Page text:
Is it only the taste, the gentle, slightly bitter experience of green tea that suddenly becomes fashionable? Or is it the search for a lost culture? Perhaps it is the health aspect that suddenly arouses the interest in the green teas. The history of green tea is in any case so exciting that we must write about it.

But first we need to make the following clear: What we read about the tea of the past centuries is about green tea. It is here in the green tea that one encounters mysticism, and it is here that one encounters its special impact on the mind and the consciousness of the spiritual.


It is not known exactly whether the tea plant originated in India or China, but one thing is certain that we can thank the Chinese for the tea art. For many years, green tea was used as a kind of medicine.

It was used as a sacred ceremony around the year 620 AD, when a son of the king of India brought the Buddhist teachings to China. He founded the Zen sects, where the green tea, via a rigorously elaborated ritual, becomes a significant medium.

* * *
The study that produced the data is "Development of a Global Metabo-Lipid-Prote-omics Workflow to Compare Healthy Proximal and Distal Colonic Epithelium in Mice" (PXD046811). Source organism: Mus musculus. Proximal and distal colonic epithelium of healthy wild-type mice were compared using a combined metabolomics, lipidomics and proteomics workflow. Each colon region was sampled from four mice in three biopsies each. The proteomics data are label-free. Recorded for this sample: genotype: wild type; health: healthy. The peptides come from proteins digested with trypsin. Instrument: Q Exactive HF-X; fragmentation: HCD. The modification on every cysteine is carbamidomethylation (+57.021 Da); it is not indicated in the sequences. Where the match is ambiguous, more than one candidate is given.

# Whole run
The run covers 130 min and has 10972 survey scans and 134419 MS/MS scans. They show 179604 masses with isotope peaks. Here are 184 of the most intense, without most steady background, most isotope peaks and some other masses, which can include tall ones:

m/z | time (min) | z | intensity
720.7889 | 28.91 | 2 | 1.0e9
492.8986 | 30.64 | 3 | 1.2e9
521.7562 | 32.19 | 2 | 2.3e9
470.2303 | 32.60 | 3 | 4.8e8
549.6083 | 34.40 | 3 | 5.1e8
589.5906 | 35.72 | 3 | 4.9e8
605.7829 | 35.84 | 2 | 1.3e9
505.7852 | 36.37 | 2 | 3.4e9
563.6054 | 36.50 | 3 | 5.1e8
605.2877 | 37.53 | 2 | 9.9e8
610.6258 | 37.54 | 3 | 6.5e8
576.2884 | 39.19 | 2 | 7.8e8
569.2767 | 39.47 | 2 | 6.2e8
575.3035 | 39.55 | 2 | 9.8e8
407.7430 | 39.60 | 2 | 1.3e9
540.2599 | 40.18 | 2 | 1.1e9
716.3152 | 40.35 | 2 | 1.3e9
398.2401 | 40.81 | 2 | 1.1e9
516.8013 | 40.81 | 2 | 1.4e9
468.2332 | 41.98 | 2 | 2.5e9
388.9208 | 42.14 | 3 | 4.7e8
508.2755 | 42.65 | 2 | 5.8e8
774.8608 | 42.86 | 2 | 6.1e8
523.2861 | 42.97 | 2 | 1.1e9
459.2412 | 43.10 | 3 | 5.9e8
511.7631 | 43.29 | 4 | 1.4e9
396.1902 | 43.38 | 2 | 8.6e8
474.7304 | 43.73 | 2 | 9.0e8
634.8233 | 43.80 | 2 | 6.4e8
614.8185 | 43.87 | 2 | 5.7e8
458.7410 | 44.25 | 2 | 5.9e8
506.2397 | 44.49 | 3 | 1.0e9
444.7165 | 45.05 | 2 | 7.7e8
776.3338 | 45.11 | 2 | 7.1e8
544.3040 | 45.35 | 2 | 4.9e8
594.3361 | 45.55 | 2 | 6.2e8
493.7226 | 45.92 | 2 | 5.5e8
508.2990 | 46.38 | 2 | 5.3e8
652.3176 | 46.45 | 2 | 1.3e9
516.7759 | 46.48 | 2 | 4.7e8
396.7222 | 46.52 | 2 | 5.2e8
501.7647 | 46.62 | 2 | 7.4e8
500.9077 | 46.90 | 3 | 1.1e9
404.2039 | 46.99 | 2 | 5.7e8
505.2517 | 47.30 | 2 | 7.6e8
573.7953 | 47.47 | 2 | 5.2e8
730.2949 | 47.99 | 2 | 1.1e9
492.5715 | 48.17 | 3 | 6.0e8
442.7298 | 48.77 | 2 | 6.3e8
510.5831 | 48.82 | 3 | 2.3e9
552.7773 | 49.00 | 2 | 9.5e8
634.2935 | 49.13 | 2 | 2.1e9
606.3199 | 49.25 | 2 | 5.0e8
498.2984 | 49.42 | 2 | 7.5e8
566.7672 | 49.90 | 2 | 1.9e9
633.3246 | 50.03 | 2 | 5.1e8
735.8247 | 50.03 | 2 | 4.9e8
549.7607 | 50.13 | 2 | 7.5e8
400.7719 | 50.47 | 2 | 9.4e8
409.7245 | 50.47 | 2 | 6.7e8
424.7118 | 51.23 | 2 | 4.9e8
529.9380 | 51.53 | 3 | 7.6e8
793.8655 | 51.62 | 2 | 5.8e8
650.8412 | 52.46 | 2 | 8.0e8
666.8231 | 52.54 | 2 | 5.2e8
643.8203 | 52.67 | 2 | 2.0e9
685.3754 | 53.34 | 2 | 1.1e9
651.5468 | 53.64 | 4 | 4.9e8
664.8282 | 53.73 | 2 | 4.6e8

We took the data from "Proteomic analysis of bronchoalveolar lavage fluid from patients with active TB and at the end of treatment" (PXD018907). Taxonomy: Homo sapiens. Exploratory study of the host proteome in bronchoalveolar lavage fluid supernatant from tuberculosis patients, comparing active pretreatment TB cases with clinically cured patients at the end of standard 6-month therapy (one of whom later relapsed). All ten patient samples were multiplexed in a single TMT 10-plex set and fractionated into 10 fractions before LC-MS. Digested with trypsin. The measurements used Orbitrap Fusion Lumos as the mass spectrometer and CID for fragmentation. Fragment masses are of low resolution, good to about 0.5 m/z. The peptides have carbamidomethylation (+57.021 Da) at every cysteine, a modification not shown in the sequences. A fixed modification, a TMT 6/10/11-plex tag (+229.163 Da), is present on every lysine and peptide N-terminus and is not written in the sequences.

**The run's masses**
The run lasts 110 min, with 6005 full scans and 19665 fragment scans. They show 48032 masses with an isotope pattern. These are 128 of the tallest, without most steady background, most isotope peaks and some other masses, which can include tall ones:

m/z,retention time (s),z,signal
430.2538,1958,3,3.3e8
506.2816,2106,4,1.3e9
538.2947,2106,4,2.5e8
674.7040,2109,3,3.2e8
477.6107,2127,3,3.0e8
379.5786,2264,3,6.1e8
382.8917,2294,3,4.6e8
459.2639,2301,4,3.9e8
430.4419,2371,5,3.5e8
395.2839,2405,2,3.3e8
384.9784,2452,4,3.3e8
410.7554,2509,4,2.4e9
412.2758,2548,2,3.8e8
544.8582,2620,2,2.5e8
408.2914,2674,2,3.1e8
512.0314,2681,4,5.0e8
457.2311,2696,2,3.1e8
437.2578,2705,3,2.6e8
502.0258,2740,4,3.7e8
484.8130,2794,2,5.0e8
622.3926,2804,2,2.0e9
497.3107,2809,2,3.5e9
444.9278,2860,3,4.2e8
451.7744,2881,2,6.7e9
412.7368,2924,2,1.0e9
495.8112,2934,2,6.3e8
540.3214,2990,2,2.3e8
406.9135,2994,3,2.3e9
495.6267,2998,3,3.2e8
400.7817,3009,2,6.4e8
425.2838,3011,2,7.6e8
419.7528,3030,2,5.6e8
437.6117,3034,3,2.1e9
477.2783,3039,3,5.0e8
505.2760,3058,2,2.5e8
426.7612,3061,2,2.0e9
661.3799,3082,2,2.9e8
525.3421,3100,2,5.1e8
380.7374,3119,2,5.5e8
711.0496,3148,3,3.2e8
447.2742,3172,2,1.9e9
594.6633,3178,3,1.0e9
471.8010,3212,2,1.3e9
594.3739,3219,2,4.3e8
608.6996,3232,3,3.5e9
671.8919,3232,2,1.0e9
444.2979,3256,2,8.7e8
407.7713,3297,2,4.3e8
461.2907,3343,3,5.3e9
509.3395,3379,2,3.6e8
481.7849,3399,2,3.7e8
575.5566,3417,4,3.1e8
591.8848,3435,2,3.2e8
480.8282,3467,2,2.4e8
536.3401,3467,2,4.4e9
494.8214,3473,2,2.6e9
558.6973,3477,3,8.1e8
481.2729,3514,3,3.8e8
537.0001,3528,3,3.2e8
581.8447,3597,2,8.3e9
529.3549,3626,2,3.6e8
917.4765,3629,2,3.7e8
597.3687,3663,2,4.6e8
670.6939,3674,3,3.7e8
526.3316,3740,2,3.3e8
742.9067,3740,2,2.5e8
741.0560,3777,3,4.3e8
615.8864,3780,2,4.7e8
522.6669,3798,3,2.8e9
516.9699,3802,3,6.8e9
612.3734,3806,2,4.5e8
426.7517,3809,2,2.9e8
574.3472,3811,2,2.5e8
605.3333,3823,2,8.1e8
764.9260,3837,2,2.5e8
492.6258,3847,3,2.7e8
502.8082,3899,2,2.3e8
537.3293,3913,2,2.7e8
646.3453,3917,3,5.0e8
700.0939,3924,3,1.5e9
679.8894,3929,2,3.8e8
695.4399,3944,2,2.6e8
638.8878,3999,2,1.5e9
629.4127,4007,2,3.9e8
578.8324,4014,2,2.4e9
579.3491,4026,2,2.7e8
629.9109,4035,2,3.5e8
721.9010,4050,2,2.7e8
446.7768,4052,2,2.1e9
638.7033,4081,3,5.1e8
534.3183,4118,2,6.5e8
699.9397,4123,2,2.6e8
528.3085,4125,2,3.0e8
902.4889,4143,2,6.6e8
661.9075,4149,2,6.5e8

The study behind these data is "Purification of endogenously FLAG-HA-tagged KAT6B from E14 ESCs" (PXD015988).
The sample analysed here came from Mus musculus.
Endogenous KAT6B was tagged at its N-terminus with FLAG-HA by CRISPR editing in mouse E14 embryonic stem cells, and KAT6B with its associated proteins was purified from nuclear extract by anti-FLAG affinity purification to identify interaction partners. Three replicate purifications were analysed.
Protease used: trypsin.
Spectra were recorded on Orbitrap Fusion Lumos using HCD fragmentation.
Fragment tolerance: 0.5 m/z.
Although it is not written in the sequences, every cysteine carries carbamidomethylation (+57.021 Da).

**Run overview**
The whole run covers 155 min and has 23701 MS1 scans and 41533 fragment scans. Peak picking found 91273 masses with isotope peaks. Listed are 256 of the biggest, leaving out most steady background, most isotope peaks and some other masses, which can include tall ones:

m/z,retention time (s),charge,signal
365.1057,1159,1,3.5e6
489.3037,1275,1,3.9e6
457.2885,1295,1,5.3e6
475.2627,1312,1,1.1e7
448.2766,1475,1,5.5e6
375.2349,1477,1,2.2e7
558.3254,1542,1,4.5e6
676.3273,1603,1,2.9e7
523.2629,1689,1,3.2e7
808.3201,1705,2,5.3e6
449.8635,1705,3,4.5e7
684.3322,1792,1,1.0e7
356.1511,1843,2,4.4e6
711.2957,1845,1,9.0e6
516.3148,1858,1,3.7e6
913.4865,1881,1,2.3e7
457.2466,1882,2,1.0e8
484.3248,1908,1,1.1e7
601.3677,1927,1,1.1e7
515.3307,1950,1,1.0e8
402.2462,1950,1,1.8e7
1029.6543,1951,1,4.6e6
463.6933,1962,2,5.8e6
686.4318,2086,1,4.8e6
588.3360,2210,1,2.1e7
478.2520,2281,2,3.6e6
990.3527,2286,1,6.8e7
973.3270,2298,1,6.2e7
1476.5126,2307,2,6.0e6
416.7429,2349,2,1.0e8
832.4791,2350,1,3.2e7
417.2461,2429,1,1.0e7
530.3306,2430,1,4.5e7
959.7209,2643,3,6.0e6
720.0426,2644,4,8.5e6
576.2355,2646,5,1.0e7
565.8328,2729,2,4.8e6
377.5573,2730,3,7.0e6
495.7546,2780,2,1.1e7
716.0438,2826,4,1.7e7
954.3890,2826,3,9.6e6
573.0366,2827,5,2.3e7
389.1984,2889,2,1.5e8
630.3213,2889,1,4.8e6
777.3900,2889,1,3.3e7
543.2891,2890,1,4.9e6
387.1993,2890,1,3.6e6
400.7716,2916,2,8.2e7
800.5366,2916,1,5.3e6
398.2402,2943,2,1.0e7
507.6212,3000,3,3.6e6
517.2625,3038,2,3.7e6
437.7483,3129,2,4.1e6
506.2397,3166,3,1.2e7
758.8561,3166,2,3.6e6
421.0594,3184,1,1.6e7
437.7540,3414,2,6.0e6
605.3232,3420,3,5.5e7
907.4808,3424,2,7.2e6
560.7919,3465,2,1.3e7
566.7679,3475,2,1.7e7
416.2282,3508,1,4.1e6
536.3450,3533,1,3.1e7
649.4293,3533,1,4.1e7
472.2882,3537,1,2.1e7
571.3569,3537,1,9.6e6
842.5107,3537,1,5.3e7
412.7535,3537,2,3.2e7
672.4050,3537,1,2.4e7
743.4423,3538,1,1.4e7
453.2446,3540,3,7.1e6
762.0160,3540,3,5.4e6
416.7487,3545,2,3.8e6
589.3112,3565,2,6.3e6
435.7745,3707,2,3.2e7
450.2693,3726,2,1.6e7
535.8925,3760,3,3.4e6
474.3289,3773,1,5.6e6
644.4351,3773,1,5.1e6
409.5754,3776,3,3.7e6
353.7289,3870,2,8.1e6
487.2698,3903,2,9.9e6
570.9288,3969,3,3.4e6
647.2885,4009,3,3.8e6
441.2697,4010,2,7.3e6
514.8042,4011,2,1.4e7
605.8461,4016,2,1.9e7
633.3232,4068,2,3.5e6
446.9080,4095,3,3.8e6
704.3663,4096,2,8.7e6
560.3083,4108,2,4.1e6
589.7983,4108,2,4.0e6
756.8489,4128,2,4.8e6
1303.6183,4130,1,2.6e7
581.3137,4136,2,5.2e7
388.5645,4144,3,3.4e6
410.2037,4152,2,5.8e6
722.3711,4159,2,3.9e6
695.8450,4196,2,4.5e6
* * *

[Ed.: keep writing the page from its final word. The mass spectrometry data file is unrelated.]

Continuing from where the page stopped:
The poet LU – YÜ publishes in the year 780 after Christ his famous work Ch’a-king, – the holy scripture of tea.

In the year 552 after Christ, the tea comes to Japan via Buddhist monks, where it is enjoyed in the monasteries. Since Buddhism is made the state religion, this custom is also absorbed in privileged circles. But only in the year 900 does the tea spread to the whole country, and develops into a cult with many formal details.


The green tea is not fermented, and thereby it retains its green color. Depending on the certainty, the tea is oxygenated and undergoes an appropriate vapor pressure. Then the tea leaves are rolled up to squeeze the leaf cells together so that they cannot excrete their ingredients by extraction. Finally, they are dried.

Green tea is thus treated in a gentle way. In doing so, it retains its good properties. You can read about the beneficial properties of green tea if you search the internet.


Already 2000 years ago, jasmine, rose scent, as well as chrysanthemums, or similar essences, were added to tea. Today, natural and nature-identical aromas with fine taste are selected by tea tasters, who carefully mix them with the real teas.

Explore our green teas here.